Pedro Sánchez addressed an animated crowd in Inca after a walk around Palma. | ATIENZA


At a general election rally today in Inca, the home town of President Armengol, the national leader of PSOE, Pedro Sánchez, said that the main “fronts” that his party will fight will be “unemployment, insecurity, inequality and corruption” as PSOE is the party to take the side of the people. “Taking on the Partido Popular and defending the majority, we socialists will win on 20 December.”

In front of an audience of more than one thousand supporters and with President Armengol in attendance, Sánchez was greeted by shouts of “president, president” (this being the actual title in Spain and not prime minister), as he emphasised that it was the PP which had been responsible for the fronts that PSOE will be fighting.

Sánchez appealed to a unification of the left vote and, in stating that now “everyone wants change", he stressed that a vote for PSOE was “more meaningful than ever”, as PSOE is “the only party which can guarantee change after 20 December”. He was convinced that on election day an “end will be put” to the PP government, as PSOE “will deal with the right and tear down the walls of arrogance”.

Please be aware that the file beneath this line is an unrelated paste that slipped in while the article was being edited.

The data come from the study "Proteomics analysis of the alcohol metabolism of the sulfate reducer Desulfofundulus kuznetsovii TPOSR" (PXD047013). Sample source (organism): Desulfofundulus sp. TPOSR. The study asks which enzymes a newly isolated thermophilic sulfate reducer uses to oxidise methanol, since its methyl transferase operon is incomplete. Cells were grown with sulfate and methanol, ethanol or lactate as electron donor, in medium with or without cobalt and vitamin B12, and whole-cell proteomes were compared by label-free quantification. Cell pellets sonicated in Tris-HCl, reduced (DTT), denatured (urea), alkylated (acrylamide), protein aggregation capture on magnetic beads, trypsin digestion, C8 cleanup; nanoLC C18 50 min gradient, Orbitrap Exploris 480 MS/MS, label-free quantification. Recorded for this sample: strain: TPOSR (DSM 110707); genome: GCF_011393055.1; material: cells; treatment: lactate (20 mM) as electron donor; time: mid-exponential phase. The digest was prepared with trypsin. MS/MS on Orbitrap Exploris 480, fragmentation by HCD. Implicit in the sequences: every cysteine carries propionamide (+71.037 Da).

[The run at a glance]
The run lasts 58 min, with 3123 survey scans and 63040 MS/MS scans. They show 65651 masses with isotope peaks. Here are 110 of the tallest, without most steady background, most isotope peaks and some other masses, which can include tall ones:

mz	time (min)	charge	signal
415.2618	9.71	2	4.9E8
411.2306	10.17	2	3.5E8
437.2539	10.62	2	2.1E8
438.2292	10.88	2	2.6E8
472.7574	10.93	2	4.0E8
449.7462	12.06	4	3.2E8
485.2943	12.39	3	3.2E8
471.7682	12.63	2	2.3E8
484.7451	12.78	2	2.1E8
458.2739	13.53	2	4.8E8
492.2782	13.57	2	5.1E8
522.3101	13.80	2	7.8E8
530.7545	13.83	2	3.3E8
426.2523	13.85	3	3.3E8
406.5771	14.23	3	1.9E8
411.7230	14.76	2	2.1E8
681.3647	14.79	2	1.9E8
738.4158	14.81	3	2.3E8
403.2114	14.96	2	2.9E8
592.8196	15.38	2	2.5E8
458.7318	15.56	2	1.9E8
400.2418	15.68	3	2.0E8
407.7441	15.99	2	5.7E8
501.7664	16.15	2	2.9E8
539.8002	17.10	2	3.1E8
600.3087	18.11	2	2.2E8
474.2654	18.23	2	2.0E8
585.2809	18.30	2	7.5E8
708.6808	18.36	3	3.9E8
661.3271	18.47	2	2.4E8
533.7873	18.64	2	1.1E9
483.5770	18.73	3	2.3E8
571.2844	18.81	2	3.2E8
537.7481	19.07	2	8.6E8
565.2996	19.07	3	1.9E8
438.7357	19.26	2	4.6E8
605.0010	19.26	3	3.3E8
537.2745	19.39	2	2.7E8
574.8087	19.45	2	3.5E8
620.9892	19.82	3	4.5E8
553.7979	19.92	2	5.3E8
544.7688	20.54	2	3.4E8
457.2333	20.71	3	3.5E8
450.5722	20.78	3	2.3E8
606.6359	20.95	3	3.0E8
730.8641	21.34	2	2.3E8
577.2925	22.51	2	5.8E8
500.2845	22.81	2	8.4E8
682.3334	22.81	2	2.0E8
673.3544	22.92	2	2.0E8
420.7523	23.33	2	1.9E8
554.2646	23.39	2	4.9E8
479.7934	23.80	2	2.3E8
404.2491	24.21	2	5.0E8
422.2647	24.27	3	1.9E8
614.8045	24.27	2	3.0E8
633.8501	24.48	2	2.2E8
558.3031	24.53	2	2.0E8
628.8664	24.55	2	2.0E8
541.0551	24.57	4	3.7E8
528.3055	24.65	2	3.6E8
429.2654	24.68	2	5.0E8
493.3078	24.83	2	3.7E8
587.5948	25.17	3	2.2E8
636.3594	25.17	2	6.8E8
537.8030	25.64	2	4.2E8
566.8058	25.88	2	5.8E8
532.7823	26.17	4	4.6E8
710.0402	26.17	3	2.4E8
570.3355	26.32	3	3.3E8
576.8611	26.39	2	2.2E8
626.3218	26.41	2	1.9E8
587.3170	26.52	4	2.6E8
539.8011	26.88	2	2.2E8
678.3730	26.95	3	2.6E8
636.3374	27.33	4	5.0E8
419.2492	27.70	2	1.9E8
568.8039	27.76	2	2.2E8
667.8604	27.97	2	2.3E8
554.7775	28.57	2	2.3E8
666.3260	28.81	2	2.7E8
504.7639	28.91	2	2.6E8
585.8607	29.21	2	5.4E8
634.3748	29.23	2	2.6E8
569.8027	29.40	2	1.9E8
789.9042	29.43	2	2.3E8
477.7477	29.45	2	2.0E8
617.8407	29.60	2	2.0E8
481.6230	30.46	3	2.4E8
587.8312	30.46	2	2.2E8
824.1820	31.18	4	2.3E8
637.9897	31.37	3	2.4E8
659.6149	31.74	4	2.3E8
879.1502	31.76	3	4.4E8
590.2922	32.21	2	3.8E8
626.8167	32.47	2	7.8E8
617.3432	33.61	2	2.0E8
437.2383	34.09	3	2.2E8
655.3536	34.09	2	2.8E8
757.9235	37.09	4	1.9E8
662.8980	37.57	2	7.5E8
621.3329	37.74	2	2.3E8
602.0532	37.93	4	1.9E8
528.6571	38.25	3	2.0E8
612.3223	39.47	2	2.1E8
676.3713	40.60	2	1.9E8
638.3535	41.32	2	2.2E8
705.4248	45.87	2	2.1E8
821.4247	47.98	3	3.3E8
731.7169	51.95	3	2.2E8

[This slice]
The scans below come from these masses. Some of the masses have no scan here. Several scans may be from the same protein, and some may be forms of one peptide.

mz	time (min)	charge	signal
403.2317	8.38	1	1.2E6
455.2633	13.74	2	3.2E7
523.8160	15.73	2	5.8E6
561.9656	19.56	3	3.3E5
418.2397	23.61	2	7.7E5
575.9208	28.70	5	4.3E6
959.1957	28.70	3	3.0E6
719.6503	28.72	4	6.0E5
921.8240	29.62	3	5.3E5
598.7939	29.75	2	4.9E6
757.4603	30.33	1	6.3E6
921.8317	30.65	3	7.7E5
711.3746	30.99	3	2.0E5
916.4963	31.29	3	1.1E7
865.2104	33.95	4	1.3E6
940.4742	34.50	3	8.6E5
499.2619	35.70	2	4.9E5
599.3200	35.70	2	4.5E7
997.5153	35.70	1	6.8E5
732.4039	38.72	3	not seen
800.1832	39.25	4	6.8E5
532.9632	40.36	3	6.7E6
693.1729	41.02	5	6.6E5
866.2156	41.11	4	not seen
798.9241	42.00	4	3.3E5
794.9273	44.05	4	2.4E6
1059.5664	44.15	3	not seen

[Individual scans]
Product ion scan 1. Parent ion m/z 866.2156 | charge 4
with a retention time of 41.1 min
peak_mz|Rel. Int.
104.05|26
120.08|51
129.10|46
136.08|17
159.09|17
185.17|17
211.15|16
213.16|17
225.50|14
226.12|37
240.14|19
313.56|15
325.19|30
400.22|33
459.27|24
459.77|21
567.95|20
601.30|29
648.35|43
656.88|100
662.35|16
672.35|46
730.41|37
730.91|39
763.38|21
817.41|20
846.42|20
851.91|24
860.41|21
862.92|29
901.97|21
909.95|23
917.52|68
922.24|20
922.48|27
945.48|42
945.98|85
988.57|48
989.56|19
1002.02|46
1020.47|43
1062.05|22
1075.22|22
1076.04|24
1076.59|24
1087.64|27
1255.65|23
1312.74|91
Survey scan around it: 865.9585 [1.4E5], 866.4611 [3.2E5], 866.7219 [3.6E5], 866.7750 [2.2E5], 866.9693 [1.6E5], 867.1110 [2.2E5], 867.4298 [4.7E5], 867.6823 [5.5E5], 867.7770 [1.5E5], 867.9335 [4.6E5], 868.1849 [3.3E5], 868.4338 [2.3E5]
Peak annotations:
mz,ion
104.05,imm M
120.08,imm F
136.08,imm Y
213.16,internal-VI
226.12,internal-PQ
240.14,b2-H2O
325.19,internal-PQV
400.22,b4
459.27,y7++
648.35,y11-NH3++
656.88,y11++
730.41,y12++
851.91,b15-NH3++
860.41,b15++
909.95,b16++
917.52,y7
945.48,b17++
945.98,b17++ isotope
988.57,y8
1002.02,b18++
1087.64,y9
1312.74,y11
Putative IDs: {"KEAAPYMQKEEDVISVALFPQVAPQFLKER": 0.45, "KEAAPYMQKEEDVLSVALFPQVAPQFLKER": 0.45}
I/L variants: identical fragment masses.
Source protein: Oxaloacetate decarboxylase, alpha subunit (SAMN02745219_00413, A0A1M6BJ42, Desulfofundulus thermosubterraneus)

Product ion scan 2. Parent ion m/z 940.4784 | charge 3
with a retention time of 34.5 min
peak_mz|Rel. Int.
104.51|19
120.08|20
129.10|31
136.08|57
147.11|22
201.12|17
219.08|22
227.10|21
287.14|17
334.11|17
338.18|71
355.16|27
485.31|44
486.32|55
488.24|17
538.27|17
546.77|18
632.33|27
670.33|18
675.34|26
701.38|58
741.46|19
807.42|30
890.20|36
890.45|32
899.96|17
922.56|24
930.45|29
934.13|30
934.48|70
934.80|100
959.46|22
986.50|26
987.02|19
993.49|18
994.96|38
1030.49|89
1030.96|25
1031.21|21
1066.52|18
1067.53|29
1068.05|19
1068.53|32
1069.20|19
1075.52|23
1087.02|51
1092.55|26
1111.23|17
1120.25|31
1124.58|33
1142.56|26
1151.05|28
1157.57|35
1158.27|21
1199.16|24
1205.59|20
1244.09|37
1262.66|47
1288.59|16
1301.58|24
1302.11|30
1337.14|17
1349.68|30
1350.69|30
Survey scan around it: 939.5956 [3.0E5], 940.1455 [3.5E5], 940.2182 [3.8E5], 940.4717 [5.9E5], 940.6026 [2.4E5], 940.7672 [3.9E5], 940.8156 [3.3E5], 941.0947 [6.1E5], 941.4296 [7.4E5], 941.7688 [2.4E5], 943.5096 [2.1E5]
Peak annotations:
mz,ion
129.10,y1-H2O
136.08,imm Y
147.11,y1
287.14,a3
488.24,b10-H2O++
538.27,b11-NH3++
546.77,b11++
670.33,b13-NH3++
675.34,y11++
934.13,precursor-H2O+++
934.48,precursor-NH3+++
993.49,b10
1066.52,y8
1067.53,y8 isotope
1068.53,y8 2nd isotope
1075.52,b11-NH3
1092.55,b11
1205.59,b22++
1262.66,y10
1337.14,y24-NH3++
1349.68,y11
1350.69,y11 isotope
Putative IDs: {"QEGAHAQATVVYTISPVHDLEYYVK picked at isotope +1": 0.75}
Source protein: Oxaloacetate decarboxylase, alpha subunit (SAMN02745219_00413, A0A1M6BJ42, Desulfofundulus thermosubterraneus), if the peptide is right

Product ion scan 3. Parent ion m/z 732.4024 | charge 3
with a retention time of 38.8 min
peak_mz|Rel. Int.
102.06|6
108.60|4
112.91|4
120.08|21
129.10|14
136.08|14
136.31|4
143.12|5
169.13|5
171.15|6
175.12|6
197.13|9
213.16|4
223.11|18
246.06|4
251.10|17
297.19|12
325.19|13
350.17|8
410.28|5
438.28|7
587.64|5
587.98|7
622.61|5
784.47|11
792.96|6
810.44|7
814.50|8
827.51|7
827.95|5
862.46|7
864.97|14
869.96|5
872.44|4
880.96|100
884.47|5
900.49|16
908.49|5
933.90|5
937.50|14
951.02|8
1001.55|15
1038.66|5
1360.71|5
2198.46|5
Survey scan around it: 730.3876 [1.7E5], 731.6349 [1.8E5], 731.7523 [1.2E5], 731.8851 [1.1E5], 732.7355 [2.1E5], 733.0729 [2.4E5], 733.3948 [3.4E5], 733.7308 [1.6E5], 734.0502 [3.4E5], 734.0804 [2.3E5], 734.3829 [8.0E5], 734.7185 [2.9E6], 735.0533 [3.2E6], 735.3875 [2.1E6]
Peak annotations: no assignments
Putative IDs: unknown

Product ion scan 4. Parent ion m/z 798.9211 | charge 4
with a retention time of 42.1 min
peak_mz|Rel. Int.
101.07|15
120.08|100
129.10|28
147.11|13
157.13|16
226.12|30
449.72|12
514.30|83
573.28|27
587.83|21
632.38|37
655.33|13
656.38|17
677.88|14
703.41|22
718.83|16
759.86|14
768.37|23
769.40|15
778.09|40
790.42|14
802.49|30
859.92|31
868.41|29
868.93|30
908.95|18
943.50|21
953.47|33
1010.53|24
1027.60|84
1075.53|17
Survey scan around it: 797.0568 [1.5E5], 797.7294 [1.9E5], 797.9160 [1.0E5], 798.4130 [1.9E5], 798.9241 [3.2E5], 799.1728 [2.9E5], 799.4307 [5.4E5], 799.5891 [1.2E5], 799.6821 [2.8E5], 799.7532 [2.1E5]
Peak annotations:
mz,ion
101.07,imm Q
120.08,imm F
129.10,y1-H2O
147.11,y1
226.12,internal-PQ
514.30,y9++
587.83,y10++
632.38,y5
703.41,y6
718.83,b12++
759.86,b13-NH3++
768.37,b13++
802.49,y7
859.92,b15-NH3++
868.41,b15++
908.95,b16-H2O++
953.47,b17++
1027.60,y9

There was also criticism of Mariano Rajoy who Sánchez described as a “failure” and accused of having hidden and not taken part in the televised debate last Monday with Albert Rivera of Ciudadanos (C’s) and Pablo Iglesias of Podemos.
He also attacked the C’s who he classed as being a new PP. “If you support the PP labour reform, the PP educational policy ... you will be twenty years late, but you will be the PP,” said Sánchez in pouring scorn on the C’s.

President Armengol echoed the Sánchez message of the people wanting change. “They are tired of having the wool pulled over their eyes and of a government that has covered up the corruption of its party.” With both Sánchez and PSOE’s lead candidate in the Balearics for Congress, Ramon Socias, listening on, Armengol addressed measures that have been taken by her government, one that “is working well through agreement and dialogue”. She also criticised what she referred to as “the disguised right”, stressing that “we don’t want them to tell us to speak a language that doesn’t exist; we want respect for what we are”.